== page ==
This is an argument against specifically the notion of anarcho-capitalism, which is, in short, the idea that -all- government functions can and should be exported to private enterprise, including particularly that of police work.
Let's imagine an anarcho-capitalist society for a moment, shall we?
We have a nice pleasant neighborhood. Everybody except Sam subscribes to the local Hamsfield Policing Corporation; Sam, who lives in the corner lot, subscribes to the Unity Corporation, a massive policing corporation which services people all across the continent, and which is a popular choice for individuals living in areas with local policing corporations because it refuses to negotiate with them.
Tom comes to knock on Sam's door one day; they've had a longstanding argument about where exactly their property lines lay. Tom comes into the house, things get angry, and Sam shoots Tom.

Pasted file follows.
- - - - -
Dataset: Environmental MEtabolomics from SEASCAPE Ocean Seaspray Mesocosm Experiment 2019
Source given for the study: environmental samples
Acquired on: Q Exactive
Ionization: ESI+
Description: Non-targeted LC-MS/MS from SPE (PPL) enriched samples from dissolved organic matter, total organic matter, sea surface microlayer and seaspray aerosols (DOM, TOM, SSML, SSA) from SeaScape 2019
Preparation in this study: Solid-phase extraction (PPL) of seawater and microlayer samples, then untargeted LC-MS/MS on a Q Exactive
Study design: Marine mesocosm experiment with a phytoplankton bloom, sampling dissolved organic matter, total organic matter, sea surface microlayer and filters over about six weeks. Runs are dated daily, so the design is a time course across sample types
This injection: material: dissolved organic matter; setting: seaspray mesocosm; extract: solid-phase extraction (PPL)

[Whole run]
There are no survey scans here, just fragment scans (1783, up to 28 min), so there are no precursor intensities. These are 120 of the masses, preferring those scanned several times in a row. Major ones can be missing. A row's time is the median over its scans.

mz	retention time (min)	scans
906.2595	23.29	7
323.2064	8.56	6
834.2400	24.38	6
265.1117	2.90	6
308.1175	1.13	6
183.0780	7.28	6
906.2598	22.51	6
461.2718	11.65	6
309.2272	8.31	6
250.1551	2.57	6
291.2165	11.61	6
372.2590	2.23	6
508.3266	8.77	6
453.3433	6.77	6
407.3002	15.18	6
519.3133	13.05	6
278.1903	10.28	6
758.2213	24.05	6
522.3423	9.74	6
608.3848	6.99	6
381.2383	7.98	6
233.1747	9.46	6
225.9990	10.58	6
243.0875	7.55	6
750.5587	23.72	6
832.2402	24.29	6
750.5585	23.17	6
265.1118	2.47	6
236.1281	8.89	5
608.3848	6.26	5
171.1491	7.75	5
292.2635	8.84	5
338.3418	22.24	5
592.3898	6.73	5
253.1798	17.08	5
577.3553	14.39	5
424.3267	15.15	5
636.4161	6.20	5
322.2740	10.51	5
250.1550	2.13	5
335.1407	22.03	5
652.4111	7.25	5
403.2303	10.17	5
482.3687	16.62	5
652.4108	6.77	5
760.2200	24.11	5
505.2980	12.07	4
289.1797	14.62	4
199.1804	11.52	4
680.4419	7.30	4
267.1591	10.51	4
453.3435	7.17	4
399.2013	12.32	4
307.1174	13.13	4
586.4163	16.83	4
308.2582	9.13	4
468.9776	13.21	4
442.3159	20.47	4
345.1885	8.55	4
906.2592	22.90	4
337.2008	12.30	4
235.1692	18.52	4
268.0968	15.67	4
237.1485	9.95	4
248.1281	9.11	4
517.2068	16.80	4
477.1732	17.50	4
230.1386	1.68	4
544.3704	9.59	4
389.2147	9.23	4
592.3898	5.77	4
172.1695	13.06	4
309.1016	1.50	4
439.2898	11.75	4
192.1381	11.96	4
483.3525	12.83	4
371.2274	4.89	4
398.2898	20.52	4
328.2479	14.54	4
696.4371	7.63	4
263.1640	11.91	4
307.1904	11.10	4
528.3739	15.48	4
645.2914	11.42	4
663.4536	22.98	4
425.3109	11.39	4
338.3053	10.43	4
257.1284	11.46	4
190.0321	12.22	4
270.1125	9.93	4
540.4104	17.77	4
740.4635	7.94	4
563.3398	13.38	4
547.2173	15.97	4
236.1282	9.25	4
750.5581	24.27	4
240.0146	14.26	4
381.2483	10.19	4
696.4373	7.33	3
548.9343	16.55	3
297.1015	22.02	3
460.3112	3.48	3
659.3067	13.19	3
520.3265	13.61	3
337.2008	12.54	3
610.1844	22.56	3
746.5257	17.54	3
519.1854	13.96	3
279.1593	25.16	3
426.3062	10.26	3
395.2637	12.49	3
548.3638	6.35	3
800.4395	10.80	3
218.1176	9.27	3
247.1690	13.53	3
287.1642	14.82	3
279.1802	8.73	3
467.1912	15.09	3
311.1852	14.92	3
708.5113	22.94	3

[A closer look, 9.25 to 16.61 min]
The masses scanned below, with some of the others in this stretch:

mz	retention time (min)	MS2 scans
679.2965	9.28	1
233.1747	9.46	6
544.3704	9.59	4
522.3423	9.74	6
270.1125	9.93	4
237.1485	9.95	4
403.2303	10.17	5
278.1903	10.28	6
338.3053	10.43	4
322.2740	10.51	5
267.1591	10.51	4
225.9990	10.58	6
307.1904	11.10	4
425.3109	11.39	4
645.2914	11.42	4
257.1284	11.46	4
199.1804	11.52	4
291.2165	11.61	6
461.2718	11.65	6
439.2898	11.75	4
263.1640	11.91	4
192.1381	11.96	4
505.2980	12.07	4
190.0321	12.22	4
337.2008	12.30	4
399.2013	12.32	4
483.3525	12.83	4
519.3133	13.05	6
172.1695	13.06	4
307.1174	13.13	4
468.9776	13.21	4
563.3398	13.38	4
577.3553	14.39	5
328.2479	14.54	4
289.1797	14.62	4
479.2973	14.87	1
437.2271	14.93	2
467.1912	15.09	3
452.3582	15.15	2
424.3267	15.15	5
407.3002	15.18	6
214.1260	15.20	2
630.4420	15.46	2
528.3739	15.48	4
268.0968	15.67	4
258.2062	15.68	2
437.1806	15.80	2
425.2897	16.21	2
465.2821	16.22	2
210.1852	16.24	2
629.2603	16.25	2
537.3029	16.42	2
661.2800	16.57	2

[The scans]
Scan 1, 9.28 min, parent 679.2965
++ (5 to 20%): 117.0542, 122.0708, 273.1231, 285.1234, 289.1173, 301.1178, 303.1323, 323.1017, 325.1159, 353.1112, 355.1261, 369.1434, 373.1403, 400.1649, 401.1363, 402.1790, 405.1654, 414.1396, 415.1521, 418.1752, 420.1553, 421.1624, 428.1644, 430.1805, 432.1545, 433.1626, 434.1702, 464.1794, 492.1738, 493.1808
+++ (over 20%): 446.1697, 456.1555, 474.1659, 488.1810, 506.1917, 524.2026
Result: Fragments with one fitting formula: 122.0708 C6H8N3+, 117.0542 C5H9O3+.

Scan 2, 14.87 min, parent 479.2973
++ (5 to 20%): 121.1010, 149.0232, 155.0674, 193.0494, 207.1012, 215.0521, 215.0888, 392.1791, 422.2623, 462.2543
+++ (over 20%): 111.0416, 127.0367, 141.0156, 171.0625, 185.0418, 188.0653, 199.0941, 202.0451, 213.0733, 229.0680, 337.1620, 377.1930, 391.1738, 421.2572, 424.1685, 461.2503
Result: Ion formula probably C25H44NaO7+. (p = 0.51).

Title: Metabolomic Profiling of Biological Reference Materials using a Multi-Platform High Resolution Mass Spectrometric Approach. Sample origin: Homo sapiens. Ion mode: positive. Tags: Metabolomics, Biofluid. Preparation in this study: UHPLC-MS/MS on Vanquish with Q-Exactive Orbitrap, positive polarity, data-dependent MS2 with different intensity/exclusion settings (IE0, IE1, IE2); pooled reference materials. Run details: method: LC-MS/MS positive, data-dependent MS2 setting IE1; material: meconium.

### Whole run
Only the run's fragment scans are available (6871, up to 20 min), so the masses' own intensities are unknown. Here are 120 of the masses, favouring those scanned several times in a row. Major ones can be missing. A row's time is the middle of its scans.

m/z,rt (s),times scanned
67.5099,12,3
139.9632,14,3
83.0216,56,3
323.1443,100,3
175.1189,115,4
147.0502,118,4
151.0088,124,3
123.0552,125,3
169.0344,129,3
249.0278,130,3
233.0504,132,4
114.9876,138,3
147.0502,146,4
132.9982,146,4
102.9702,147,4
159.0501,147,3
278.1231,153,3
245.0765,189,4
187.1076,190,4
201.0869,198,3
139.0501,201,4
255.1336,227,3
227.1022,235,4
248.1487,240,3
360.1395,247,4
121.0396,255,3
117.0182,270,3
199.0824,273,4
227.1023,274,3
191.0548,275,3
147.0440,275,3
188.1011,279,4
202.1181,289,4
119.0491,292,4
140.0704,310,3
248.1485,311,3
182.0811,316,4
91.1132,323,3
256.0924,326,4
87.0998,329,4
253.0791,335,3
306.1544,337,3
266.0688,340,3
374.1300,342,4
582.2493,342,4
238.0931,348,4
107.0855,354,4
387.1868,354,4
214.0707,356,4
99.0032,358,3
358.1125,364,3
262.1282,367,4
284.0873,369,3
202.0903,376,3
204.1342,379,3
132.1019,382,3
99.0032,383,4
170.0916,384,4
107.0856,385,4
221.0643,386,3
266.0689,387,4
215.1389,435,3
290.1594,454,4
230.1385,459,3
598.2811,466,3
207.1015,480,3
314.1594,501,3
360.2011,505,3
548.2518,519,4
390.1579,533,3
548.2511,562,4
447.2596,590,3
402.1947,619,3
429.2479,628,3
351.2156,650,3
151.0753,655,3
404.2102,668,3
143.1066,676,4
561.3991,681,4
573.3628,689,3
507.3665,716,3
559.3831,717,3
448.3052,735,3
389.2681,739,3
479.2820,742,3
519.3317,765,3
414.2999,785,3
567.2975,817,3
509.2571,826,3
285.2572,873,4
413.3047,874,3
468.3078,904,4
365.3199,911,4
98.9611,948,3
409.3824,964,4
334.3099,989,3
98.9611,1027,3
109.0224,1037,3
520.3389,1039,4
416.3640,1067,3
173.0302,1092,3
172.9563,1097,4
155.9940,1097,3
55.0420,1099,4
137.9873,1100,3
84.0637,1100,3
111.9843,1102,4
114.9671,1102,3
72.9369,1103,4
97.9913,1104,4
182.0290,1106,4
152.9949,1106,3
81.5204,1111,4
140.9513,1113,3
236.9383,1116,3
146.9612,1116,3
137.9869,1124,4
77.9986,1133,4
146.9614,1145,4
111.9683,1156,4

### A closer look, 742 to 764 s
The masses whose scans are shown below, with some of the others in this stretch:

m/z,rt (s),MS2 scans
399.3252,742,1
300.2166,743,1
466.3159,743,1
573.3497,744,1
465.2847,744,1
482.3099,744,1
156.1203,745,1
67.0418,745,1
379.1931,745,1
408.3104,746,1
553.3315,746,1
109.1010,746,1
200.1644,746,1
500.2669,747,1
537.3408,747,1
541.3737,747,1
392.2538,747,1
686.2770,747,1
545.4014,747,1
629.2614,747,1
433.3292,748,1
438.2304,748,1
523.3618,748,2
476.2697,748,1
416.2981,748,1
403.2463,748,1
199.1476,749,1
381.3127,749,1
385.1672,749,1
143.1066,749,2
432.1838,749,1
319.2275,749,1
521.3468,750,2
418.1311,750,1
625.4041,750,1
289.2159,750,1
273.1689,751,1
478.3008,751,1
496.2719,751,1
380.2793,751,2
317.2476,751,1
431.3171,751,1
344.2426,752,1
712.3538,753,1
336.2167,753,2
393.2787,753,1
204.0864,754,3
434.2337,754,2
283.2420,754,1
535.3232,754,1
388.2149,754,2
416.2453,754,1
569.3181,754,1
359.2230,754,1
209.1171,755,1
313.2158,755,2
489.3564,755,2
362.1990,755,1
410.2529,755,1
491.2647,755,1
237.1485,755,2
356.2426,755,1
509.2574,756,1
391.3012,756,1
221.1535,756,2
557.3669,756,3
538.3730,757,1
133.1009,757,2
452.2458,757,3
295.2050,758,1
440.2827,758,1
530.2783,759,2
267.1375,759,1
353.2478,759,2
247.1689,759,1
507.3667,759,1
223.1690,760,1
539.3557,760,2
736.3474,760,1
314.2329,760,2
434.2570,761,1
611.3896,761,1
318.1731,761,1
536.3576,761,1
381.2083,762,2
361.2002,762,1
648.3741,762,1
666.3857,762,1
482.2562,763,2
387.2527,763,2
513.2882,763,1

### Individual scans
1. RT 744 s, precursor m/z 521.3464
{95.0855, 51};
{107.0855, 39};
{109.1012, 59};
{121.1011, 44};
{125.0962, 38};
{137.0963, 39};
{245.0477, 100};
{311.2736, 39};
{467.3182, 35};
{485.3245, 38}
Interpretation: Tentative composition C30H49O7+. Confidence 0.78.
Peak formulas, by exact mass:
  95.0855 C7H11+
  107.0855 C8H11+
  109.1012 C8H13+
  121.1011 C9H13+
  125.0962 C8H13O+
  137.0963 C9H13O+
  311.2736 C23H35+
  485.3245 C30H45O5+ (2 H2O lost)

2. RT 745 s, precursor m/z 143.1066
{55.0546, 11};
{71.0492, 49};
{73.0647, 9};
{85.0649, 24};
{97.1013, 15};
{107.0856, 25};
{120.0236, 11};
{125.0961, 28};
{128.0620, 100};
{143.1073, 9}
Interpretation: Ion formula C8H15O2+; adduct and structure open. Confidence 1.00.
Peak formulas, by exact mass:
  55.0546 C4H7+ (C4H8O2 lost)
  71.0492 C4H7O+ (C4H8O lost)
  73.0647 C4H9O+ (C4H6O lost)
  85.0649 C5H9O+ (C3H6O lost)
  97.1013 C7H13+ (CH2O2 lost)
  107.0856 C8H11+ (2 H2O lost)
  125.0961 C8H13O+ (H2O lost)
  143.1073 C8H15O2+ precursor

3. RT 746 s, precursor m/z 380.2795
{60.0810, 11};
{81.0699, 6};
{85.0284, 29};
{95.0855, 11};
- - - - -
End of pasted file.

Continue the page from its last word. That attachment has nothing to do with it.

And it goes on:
Sam calls the Unity Corporation, who come out, investigate, and declare that it was self defense. Hamsfield Policing Corporation is called by Tom's wife, and Sam refuses to let them in; after talking to the neighbors, they conclude it was likely murder, and demand entry into Sam's home to investigate further.
Who has jurisdiction over Sam?
Either Unity hands Sam over to Hamsfield - which destroys its reputation and the very reason people subscribe to its services - or Hamsfield and Unity face off; most likely, Hamsfield, with more limited resources, will back down. But in either case, either Sam or Tom are not getting the service they paid for because there is no way to provide it for both.
There is no substantive way to resolve this issue, which is even assuming the police forces are acting in good faith and neither of them are favoring their subscribers over the neighbors. Anarcho-capitalism does not resolve the fundamental problems government exists to resolve; at best it creates a form of agency-facilitated vigilante justice.